by Megan Merchant
published in Breakwater, Issue 23
Today, my mother forgot the word for bathroom
while she was in one. She said dry room, no—wet room, no—
tell me, then what are the others called. I’d like to walk them.
At one point, someone taught me a word I’ve forgotten.
A room I was already inside. A marriage. A country. A war.
A man’s fingers cuffed around my wrist. Someone promised—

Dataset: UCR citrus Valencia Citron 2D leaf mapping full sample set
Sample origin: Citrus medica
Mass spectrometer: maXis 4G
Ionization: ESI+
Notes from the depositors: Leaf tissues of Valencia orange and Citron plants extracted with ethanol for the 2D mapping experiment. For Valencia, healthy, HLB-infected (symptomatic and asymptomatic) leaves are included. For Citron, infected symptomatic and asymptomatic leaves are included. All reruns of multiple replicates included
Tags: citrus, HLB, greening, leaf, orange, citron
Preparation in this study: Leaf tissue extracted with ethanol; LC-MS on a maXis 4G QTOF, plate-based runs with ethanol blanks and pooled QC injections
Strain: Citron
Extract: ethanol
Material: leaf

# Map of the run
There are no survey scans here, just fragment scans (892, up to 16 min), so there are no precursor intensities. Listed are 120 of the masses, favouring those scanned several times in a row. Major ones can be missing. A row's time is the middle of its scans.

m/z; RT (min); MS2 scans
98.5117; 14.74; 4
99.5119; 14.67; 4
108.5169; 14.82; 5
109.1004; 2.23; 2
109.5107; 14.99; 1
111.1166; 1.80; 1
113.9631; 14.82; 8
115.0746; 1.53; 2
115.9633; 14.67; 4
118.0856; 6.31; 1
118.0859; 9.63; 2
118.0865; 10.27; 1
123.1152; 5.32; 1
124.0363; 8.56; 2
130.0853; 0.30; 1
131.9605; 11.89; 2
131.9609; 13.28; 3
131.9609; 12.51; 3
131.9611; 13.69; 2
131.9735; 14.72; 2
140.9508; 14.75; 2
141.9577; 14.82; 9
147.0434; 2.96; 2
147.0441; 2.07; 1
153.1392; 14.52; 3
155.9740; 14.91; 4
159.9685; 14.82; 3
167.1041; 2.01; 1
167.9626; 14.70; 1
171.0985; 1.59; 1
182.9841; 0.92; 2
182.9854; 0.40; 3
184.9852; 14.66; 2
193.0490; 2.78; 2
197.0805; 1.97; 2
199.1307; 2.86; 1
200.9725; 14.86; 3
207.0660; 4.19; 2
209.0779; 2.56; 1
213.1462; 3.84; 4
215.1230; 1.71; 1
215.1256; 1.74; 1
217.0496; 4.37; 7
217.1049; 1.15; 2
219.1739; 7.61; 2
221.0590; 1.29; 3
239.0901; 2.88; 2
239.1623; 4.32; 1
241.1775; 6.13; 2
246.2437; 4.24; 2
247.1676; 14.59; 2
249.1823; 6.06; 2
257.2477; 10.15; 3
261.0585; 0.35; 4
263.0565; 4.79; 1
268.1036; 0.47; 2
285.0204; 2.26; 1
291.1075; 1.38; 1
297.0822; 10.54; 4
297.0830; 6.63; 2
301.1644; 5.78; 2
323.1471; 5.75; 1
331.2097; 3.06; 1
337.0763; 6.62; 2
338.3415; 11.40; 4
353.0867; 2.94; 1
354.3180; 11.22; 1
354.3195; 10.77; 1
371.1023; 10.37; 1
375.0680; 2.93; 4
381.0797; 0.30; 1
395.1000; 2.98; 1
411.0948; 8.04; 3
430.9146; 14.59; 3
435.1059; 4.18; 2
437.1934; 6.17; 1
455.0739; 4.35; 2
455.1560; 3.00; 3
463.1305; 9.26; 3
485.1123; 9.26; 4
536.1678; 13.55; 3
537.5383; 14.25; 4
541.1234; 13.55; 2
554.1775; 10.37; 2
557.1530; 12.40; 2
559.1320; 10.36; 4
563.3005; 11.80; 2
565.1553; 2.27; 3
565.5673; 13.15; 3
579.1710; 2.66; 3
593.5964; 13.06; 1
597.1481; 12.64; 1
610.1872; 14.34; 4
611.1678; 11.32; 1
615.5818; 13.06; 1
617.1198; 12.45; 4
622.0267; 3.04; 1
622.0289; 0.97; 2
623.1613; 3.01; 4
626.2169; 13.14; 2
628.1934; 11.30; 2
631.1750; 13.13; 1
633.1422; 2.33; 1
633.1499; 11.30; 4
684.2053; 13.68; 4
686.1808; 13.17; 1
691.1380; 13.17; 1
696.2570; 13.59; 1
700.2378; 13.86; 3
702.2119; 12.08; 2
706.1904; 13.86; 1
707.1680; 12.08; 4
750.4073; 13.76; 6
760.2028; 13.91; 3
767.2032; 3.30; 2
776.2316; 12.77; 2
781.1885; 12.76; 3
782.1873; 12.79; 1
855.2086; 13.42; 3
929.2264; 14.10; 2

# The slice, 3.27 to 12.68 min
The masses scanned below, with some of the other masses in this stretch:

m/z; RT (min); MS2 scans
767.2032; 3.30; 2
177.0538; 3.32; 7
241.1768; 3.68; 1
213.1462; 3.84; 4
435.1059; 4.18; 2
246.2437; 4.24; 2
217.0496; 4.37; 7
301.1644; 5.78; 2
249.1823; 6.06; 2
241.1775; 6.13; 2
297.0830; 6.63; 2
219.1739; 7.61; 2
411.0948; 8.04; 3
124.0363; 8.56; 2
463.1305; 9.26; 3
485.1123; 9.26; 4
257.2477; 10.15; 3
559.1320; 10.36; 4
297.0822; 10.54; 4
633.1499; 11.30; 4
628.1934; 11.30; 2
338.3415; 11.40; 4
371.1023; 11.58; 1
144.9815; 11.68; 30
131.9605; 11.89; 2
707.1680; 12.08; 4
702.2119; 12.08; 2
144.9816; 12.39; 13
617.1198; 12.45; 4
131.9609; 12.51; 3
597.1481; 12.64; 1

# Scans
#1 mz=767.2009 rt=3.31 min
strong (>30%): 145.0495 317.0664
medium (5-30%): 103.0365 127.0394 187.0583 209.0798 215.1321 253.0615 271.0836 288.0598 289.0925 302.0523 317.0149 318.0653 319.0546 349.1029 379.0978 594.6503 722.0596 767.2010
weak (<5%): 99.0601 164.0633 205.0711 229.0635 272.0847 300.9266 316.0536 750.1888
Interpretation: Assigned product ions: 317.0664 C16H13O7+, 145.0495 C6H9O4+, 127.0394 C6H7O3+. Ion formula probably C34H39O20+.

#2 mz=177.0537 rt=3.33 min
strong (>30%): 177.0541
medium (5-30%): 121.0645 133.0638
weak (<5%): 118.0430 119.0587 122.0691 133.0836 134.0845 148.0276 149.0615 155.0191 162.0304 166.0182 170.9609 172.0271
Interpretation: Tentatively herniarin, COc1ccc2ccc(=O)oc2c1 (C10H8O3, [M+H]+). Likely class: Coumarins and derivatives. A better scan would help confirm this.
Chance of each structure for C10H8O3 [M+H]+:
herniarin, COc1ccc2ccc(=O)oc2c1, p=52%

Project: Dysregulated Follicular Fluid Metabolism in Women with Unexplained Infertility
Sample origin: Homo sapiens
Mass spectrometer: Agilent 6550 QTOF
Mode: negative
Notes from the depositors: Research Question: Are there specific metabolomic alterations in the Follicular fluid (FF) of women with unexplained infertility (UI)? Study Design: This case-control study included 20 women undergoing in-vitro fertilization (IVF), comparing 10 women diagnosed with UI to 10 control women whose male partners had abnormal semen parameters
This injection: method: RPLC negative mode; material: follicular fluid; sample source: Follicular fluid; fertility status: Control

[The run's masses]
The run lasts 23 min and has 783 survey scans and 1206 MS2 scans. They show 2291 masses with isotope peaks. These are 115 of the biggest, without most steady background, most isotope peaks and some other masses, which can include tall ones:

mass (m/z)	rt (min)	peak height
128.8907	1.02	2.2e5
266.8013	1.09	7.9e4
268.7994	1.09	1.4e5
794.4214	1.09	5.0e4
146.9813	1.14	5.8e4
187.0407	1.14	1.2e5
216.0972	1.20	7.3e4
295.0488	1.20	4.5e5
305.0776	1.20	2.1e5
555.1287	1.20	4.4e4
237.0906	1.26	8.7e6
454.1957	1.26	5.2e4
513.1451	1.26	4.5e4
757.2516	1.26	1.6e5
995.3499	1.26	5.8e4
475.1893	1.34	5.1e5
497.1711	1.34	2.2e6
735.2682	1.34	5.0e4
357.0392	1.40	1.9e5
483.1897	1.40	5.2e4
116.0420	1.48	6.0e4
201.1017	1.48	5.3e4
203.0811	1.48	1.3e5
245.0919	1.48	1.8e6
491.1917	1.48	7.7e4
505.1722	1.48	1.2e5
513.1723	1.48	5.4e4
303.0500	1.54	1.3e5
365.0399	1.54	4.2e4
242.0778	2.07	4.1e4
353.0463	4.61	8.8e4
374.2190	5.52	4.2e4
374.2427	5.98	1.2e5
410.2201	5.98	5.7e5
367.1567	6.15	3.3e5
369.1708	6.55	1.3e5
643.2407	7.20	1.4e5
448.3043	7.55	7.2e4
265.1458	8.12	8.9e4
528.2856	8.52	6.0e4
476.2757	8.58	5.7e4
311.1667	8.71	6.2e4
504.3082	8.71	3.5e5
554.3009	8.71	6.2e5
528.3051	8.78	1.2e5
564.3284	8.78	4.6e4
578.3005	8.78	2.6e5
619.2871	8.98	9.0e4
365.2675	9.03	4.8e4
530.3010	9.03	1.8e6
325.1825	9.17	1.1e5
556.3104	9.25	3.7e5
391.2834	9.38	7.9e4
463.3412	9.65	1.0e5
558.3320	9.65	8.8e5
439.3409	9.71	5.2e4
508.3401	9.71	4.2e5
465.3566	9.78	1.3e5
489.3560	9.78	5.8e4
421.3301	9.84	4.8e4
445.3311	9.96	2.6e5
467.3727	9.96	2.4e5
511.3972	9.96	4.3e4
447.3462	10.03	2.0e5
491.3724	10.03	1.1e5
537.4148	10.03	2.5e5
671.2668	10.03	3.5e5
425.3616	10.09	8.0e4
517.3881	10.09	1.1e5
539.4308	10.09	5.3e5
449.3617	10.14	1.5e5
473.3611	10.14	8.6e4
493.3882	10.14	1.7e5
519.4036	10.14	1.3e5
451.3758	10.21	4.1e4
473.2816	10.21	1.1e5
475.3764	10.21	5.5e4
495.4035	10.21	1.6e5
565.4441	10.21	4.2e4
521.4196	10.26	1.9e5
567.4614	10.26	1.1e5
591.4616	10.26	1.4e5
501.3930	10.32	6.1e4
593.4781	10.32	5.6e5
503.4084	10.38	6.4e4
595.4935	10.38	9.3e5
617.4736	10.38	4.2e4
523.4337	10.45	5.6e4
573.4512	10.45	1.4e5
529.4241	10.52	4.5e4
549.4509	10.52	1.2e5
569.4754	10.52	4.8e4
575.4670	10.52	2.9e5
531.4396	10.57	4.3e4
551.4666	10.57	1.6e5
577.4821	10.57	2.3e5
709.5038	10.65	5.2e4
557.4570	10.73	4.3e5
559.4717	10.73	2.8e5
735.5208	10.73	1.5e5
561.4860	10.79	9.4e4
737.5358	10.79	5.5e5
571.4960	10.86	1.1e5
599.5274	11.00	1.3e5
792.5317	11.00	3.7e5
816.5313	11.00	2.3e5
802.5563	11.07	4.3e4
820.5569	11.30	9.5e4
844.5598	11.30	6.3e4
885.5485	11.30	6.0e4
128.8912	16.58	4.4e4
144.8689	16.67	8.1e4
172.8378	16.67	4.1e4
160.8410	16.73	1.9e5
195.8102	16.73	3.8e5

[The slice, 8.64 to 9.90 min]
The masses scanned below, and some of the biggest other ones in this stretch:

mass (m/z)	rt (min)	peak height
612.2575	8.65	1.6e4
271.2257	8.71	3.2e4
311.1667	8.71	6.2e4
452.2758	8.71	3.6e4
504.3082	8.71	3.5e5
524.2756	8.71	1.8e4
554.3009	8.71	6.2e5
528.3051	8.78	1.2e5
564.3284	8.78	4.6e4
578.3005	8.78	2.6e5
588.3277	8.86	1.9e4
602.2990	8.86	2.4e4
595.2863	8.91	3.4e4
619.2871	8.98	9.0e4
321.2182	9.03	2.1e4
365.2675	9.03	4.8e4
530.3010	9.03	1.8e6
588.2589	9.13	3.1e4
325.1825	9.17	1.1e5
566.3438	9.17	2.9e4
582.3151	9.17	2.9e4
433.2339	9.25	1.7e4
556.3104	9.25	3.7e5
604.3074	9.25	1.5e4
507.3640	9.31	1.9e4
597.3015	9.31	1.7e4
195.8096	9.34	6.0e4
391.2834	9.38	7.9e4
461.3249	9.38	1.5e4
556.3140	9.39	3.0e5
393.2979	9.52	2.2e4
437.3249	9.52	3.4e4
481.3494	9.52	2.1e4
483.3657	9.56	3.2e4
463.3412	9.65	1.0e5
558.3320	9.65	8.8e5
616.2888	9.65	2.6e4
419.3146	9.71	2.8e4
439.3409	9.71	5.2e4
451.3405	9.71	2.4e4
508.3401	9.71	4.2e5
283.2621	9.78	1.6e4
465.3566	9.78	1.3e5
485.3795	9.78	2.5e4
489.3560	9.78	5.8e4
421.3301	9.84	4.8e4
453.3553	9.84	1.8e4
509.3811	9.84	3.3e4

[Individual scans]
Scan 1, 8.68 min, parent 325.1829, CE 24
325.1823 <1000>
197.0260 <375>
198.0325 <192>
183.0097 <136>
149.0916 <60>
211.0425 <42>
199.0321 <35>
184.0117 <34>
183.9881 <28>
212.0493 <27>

it is common, when learning another language, to lose
pieces of your mother tongue. Where the bar lights are also
a call to prayer, and the flowers aching the field are no less
yellow, the spider’s bite still poisoned, when I cannot
say their name. My mother will soon lose
my own and even though I understand the way of things,
I will hear the horses, in mourning, nip
at the electric fence, and I will not have the word for shock.